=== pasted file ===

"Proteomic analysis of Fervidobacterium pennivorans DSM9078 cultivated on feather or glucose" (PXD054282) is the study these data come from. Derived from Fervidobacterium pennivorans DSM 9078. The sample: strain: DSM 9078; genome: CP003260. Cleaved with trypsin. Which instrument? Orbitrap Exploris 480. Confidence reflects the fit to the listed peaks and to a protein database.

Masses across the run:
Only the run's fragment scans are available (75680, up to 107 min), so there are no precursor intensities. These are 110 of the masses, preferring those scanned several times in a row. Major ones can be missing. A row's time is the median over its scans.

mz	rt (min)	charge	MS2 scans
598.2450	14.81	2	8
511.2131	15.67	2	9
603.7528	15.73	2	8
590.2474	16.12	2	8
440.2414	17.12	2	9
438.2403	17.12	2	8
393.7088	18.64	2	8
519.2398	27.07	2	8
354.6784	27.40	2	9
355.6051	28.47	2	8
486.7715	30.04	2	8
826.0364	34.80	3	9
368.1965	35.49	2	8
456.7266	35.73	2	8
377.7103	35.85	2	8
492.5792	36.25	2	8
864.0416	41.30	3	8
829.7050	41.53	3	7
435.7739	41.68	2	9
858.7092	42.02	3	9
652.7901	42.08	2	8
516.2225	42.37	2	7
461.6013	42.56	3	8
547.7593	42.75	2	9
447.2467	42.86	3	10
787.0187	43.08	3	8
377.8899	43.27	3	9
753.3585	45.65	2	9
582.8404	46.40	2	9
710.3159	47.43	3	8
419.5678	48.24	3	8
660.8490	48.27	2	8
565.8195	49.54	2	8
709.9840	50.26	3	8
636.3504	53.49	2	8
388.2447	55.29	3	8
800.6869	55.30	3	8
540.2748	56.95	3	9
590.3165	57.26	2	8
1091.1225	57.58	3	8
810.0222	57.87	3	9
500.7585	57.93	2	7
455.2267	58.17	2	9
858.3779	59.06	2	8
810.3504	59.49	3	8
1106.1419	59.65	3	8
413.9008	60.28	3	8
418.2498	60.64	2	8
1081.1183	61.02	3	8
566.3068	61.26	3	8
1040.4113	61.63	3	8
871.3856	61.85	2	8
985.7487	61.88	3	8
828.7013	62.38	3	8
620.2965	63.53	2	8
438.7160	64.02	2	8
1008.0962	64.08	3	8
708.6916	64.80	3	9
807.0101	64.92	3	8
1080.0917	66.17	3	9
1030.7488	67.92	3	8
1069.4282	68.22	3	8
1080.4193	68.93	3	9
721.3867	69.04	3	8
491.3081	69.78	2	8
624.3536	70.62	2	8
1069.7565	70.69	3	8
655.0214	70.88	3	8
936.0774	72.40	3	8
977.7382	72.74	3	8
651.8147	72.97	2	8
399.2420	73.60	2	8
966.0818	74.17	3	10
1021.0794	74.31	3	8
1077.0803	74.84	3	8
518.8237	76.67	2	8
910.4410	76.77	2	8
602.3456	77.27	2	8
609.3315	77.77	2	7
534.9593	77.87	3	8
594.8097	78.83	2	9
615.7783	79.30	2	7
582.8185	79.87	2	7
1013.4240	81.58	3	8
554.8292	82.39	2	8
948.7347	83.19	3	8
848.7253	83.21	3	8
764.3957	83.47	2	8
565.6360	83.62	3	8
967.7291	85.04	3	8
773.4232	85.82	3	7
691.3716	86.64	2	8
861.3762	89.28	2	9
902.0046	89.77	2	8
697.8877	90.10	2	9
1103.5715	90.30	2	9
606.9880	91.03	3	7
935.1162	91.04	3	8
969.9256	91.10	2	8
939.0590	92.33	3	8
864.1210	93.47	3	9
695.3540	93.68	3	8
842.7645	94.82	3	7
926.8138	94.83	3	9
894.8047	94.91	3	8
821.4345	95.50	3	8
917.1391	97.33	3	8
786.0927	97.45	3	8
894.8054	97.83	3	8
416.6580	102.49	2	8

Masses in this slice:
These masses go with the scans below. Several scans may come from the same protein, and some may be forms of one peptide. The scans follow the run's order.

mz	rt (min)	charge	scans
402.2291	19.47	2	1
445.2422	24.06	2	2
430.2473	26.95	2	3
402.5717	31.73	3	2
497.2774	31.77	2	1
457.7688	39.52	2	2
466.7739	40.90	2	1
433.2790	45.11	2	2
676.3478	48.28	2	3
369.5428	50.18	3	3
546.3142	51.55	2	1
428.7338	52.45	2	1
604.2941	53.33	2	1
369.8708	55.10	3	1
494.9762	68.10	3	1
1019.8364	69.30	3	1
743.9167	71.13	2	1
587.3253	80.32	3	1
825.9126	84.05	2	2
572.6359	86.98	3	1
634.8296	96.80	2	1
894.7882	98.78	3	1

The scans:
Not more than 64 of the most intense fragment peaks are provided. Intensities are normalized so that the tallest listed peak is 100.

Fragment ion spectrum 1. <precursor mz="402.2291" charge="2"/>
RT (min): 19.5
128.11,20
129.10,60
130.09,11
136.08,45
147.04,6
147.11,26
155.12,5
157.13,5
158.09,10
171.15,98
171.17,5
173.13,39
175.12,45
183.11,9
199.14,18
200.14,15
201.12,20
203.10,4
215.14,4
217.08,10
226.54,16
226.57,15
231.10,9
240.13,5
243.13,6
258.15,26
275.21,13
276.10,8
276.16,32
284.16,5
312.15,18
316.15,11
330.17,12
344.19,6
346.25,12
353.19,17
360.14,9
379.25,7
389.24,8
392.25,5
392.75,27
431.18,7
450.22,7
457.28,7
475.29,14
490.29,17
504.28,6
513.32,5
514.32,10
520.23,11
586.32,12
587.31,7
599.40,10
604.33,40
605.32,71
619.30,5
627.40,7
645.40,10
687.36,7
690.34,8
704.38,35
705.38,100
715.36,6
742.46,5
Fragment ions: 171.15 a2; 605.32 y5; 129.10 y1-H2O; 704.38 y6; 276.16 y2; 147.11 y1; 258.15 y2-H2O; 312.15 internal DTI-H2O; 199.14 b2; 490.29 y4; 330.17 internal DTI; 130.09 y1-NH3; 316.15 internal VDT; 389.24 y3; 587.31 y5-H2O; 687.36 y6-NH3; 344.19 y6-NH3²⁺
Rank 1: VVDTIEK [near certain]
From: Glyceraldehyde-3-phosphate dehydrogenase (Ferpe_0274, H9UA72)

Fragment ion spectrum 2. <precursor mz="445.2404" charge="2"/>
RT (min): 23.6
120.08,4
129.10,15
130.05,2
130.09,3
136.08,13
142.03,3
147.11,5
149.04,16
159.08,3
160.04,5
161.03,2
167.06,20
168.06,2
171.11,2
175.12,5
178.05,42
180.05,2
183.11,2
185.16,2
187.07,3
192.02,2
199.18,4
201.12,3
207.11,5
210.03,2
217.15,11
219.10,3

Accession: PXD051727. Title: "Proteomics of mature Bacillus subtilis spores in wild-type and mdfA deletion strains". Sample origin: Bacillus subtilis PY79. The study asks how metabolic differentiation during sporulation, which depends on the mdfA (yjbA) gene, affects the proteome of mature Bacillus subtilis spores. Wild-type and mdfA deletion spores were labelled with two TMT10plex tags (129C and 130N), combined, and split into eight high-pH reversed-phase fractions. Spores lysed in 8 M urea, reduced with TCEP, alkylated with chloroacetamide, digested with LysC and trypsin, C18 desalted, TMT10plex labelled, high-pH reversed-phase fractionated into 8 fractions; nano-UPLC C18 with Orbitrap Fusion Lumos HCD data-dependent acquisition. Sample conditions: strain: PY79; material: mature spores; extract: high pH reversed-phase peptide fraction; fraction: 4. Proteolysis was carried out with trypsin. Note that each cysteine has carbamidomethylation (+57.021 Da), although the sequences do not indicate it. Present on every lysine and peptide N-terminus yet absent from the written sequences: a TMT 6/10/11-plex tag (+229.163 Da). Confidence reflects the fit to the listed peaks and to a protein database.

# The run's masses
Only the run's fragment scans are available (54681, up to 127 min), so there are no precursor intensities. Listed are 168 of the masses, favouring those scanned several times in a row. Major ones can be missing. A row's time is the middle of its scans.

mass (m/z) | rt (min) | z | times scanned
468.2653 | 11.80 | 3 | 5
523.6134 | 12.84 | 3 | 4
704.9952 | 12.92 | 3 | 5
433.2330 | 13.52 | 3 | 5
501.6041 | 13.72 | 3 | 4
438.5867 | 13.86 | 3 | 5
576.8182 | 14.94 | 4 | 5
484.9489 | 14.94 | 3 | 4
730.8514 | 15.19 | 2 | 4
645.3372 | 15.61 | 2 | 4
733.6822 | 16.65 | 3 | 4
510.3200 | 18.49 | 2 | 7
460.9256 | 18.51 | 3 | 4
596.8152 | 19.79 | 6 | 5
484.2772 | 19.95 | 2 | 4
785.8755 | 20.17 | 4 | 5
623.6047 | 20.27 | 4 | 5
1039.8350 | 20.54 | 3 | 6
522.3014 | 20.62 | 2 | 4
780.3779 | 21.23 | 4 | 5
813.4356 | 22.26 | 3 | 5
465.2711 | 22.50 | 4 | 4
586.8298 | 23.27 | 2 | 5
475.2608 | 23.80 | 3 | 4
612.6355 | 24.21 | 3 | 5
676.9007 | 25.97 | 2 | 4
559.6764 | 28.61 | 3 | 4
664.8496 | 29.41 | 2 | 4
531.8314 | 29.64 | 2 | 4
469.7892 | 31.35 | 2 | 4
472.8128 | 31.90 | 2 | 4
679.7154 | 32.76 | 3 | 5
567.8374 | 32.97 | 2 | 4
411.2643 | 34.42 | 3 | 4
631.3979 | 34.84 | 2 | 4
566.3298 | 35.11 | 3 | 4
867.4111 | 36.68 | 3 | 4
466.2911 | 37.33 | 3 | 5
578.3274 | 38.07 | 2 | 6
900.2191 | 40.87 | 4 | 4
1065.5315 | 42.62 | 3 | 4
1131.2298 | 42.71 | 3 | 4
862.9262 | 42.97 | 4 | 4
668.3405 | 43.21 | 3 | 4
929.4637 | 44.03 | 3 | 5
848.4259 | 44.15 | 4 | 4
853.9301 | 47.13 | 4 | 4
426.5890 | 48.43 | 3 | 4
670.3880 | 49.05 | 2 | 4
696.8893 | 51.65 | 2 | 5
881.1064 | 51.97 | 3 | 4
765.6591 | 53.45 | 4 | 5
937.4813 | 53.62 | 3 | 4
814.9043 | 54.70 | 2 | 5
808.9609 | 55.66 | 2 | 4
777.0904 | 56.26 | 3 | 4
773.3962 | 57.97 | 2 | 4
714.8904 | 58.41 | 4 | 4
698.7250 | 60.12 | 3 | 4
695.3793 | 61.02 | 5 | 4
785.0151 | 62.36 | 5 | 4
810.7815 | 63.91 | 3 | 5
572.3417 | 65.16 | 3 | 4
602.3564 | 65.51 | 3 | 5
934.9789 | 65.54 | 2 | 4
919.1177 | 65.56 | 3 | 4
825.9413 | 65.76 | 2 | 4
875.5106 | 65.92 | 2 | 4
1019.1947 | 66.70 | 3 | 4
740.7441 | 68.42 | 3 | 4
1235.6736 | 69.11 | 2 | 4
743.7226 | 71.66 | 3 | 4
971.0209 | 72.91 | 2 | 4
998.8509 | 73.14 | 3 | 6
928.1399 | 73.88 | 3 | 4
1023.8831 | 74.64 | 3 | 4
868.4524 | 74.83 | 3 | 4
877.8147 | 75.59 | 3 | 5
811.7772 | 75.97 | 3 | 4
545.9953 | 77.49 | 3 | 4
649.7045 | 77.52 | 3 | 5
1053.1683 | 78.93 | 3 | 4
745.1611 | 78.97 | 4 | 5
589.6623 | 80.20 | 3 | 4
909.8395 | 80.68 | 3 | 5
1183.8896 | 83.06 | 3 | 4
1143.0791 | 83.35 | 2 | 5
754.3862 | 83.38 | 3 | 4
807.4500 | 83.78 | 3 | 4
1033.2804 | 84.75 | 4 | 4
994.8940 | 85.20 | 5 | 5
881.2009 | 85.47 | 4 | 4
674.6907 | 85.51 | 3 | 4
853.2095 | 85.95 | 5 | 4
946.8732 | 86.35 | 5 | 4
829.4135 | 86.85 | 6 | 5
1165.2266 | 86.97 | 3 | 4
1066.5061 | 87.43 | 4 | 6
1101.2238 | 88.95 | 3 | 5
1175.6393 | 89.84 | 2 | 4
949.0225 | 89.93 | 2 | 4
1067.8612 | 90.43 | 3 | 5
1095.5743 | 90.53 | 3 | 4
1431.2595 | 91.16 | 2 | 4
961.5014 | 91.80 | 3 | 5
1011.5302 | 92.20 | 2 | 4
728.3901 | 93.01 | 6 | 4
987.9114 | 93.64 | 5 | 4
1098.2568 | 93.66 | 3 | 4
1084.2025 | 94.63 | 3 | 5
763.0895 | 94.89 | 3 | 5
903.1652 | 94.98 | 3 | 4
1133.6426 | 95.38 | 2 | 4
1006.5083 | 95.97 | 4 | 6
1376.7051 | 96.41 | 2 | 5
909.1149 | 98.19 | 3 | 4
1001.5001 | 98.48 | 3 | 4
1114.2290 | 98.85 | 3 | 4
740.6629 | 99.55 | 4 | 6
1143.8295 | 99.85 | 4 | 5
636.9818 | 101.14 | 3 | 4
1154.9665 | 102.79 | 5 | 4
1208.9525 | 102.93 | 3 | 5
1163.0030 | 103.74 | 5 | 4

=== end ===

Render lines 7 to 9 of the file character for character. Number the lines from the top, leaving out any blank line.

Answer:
603.7528	15.73	2	8
590.2474	16.12	2	8
440.2414	17.12	2	9